“One person’s planet might include the scientific method, as well as the belief that the universe is billions of years old; another’s might include a belief in biblical literalism, as well as the belief that the world was created a few thousand years ago.” (p.118)

Then he asks how do we know which one is correct. But firstly he has created a straw man anyway. To suggest that a biblical creationist does not believe in the scientific method because she or he believes in a Creator is absurd. Science operates on the present, not the past. Any past creation event is untestable by the scientific method. This shows a clear ignorance of such matters. He goes on to write:

“If you confront a young-Earth creationist who thinks that the world came into being 6,000 years ago with scientific evidence for a very old Earth and universe, their typical response is not “Oh, I don’t believe in evidence and logic.”  Rather, they will attempt to account for the evidence within their belief system, for example, by explaining why God would have created the universe that way.” (p.118)

Carroll believes that his science is some absolute ground upon which he may firmly stand, without realising that same that he accuses the young-Earth creationist of applies to him. His worldview is also based on a set of beliefs. I would say beliefs that are without foundation because they rely on an edifice of untestable theories supported by plethora of unknown ‘unknowns’. Those ‘unknowns’ include, but are not limited to, dark matter, dark energy,1 dark radiation, dark photons, chameleons, inflation and how it allegedly started and stopped, the singularity itself, expansion of space, CMB radiation as the afterglow of the big bang—not the radiation itself, but the fact that it allegedly came from the big bang fireball, when big bang cosmology has a radiation horizon problem—and also the growth of large galactic structure allegedly only hundreds of millions of years after the big bang—a particle horizon problem. These horizon problems mean that there is insufficient time in the standard cosmology to account for the existence of the observations. Yet, on the same page, Carroll writes,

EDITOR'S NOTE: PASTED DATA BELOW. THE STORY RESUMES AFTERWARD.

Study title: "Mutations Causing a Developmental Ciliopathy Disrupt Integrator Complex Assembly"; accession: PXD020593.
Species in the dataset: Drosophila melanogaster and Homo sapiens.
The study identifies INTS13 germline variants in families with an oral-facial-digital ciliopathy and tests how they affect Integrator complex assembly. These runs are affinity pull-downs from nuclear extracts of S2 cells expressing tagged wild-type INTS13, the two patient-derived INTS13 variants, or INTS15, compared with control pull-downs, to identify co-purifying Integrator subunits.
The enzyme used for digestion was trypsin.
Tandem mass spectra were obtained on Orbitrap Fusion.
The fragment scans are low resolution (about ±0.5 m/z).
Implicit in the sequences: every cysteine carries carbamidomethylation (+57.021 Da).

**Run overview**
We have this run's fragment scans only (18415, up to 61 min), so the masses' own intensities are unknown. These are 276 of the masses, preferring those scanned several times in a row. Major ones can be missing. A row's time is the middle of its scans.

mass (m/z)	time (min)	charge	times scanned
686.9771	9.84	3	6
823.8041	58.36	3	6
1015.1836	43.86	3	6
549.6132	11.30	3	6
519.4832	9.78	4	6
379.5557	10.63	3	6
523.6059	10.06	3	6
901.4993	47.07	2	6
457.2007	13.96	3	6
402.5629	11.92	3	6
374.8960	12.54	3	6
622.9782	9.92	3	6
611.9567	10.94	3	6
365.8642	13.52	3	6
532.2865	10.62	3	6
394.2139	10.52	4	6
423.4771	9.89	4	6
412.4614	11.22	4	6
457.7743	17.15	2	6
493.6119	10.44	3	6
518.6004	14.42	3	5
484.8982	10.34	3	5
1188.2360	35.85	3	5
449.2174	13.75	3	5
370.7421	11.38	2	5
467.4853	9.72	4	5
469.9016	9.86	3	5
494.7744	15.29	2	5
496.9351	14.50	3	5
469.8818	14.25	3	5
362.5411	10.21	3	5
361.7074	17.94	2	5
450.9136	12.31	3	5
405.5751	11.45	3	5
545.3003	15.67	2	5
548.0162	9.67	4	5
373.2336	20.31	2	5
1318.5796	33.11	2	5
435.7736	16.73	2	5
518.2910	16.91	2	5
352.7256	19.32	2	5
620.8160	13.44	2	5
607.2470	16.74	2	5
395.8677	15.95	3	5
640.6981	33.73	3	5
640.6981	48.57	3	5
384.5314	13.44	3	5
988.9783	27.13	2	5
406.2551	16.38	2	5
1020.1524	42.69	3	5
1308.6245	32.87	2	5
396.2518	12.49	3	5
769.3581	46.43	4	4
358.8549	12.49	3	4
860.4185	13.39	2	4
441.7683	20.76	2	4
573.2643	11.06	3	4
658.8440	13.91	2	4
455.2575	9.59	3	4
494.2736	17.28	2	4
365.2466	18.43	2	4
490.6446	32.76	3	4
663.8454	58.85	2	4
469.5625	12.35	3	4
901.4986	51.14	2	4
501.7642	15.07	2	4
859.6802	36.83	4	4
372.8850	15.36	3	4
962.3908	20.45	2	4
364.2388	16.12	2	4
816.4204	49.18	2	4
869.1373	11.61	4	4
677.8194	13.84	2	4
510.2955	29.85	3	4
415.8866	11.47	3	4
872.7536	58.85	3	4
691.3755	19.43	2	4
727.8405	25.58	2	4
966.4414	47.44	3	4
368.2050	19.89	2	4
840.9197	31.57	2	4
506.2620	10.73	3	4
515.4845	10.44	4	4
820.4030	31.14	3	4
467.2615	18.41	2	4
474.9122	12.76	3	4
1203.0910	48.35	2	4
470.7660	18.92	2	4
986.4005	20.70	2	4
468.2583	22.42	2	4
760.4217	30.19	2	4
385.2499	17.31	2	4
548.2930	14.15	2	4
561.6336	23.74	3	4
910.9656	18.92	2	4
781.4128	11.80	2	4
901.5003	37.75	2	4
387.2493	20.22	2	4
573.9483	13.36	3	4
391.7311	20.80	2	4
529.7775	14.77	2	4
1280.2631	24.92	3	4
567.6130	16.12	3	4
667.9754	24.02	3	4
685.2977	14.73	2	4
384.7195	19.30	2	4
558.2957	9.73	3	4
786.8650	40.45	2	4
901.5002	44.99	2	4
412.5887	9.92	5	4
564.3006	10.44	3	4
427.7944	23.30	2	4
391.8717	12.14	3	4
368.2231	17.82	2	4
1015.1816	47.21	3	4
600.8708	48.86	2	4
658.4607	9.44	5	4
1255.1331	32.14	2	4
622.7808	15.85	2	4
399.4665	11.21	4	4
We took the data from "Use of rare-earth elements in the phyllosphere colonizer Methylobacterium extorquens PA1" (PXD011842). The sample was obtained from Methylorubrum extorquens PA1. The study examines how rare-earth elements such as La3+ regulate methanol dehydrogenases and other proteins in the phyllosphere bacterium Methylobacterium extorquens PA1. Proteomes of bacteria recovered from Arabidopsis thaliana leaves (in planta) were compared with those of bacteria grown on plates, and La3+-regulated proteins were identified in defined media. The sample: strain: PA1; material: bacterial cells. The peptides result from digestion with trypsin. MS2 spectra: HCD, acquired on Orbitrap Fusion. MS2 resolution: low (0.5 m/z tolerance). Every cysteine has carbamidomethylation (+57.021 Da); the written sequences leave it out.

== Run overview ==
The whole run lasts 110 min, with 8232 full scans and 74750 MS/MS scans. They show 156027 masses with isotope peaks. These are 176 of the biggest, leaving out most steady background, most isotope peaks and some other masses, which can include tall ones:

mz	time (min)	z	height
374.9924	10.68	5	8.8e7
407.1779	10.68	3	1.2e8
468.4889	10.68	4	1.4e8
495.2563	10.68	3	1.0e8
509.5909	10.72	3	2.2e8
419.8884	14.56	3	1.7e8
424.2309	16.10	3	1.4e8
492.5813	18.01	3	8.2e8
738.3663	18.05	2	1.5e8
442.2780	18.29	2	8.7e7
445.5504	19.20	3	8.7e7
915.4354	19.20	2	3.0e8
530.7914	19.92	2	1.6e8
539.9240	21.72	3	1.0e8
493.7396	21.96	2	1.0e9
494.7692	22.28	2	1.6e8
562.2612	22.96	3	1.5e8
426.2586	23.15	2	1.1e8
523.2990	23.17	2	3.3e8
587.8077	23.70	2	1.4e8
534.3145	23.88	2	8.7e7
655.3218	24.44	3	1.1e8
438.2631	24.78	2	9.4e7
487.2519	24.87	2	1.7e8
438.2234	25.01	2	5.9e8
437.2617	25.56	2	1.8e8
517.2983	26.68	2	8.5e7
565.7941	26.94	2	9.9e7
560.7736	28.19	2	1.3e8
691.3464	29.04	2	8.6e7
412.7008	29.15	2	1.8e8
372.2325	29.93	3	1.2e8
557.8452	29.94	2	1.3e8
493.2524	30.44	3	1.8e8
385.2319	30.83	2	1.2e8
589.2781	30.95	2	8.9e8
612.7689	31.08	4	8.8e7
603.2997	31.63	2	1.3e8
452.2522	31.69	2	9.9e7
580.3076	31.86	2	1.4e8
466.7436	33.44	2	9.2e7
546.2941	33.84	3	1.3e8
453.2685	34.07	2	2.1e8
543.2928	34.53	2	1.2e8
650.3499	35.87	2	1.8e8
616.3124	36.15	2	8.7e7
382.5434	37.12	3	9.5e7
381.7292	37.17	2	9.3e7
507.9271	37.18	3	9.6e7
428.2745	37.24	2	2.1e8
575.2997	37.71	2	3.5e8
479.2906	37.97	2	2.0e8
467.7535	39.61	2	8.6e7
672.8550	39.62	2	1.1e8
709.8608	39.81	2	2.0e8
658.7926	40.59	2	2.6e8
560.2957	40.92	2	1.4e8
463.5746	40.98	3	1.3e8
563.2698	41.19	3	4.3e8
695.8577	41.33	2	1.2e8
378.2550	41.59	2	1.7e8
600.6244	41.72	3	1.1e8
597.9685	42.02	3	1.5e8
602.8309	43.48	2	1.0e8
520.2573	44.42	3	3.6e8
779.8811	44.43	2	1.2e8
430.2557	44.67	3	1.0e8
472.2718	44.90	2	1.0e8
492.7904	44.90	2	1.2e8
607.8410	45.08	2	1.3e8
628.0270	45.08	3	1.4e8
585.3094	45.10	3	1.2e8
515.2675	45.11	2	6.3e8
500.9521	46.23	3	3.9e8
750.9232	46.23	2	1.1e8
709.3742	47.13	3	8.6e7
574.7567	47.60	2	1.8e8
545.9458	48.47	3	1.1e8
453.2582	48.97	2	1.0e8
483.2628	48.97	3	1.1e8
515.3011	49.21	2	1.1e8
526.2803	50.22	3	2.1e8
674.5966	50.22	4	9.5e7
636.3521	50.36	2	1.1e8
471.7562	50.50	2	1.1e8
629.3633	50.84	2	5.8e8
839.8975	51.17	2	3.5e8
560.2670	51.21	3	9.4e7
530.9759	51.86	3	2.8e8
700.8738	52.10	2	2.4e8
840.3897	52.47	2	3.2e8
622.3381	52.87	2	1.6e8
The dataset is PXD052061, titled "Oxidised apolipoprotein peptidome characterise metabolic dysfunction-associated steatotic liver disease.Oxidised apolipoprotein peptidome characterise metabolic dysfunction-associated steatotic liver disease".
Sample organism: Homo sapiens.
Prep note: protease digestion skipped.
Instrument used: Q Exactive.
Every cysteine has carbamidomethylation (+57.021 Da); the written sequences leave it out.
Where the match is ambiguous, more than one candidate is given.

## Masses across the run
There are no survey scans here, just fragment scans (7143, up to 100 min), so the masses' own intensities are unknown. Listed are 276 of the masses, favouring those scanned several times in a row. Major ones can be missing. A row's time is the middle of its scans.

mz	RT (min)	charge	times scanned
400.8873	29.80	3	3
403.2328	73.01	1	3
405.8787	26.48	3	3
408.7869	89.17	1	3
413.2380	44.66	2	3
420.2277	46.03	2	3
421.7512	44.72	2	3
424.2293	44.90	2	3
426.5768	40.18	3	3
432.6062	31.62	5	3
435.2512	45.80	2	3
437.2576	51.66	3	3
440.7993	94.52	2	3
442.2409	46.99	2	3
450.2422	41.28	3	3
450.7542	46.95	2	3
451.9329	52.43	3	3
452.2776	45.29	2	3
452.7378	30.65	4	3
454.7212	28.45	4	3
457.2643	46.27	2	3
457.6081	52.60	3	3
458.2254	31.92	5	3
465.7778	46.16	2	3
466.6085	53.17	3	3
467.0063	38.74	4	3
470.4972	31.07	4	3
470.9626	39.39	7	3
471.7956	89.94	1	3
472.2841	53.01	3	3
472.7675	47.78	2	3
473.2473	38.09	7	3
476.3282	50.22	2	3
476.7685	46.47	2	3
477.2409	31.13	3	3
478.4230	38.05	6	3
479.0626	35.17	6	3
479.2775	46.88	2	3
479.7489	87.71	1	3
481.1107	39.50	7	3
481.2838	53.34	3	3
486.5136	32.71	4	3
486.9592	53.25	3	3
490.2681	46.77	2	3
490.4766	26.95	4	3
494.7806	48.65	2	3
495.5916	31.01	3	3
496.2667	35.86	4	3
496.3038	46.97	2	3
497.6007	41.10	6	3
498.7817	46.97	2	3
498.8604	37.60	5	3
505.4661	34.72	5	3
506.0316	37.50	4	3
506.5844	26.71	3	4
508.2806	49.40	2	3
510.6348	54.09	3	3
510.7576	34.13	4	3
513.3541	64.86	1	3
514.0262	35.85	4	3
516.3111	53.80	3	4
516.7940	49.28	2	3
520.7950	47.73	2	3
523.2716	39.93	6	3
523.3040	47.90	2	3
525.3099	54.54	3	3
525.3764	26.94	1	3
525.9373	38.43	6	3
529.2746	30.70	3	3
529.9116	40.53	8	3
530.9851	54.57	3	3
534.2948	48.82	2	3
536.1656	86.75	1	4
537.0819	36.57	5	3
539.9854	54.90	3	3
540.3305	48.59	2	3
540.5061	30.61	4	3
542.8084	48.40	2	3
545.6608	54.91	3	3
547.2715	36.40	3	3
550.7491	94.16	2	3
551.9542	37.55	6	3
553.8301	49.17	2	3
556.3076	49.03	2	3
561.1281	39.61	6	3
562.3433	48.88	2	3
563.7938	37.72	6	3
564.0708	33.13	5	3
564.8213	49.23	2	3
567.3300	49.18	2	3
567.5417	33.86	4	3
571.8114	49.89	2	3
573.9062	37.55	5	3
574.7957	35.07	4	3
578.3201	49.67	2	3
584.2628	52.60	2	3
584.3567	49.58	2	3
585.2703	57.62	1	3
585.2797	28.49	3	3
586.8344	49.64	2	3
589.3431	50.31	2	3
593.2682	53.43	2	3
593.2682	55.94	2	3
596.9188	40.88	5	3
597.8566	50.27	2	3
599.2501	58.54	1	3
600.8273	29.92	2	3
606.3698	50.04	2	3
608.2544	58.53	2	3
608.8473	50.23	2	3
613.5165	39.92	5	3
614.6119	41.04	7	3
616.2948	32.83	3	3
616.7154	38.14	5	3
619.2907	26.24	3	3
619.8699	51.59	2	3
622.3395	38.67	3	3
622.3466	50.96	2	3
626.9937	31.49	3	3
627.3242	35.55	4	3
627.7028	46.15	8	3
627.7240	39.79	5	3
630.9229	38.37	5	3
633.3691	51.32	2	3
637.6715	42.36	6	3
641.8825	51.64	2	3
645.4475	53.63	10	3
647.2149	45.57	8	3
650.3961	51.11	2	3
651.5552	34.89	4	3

“Abandoning the quest for a secure foundation in favor of a planet of belief is like moving from firm ground to a boat on choppy seas or a spinning teacup ride. It can make you dizzy, if not seasick. We are spinning through space, nothing to hold onto.” (p.118)

The implicit belief here is that his belief is better than a YEC belief though he does not directly acknowledge it. But he is saying something like ‘you’d be mad to believe that!’ Yet he uses the language of belief in reference to his own faith.

“What rescues our beliefs from being completely arbitrary is that one of the beliefs in a typical planet is something like ‘true statements correspond to actual elements of the real world.’ If we believe that and have some reliable data, and are sufficiently honest with ourselves, we can hope to construct belief systems that not only are coherent but also agree with those of other people and with eternal reality.” (pp.118-9, emphases added)

Then he continues with the discussion saying that stable planets of belief are those that are internally consistent and coherent. Also he relies on the fact that others hold to the same beliefs as a judge of their truth. The inference though is that YECs and others who hold a different belief system to his atheistic worldview are not consistent or rational, and their beliefs don’t correspond with reality.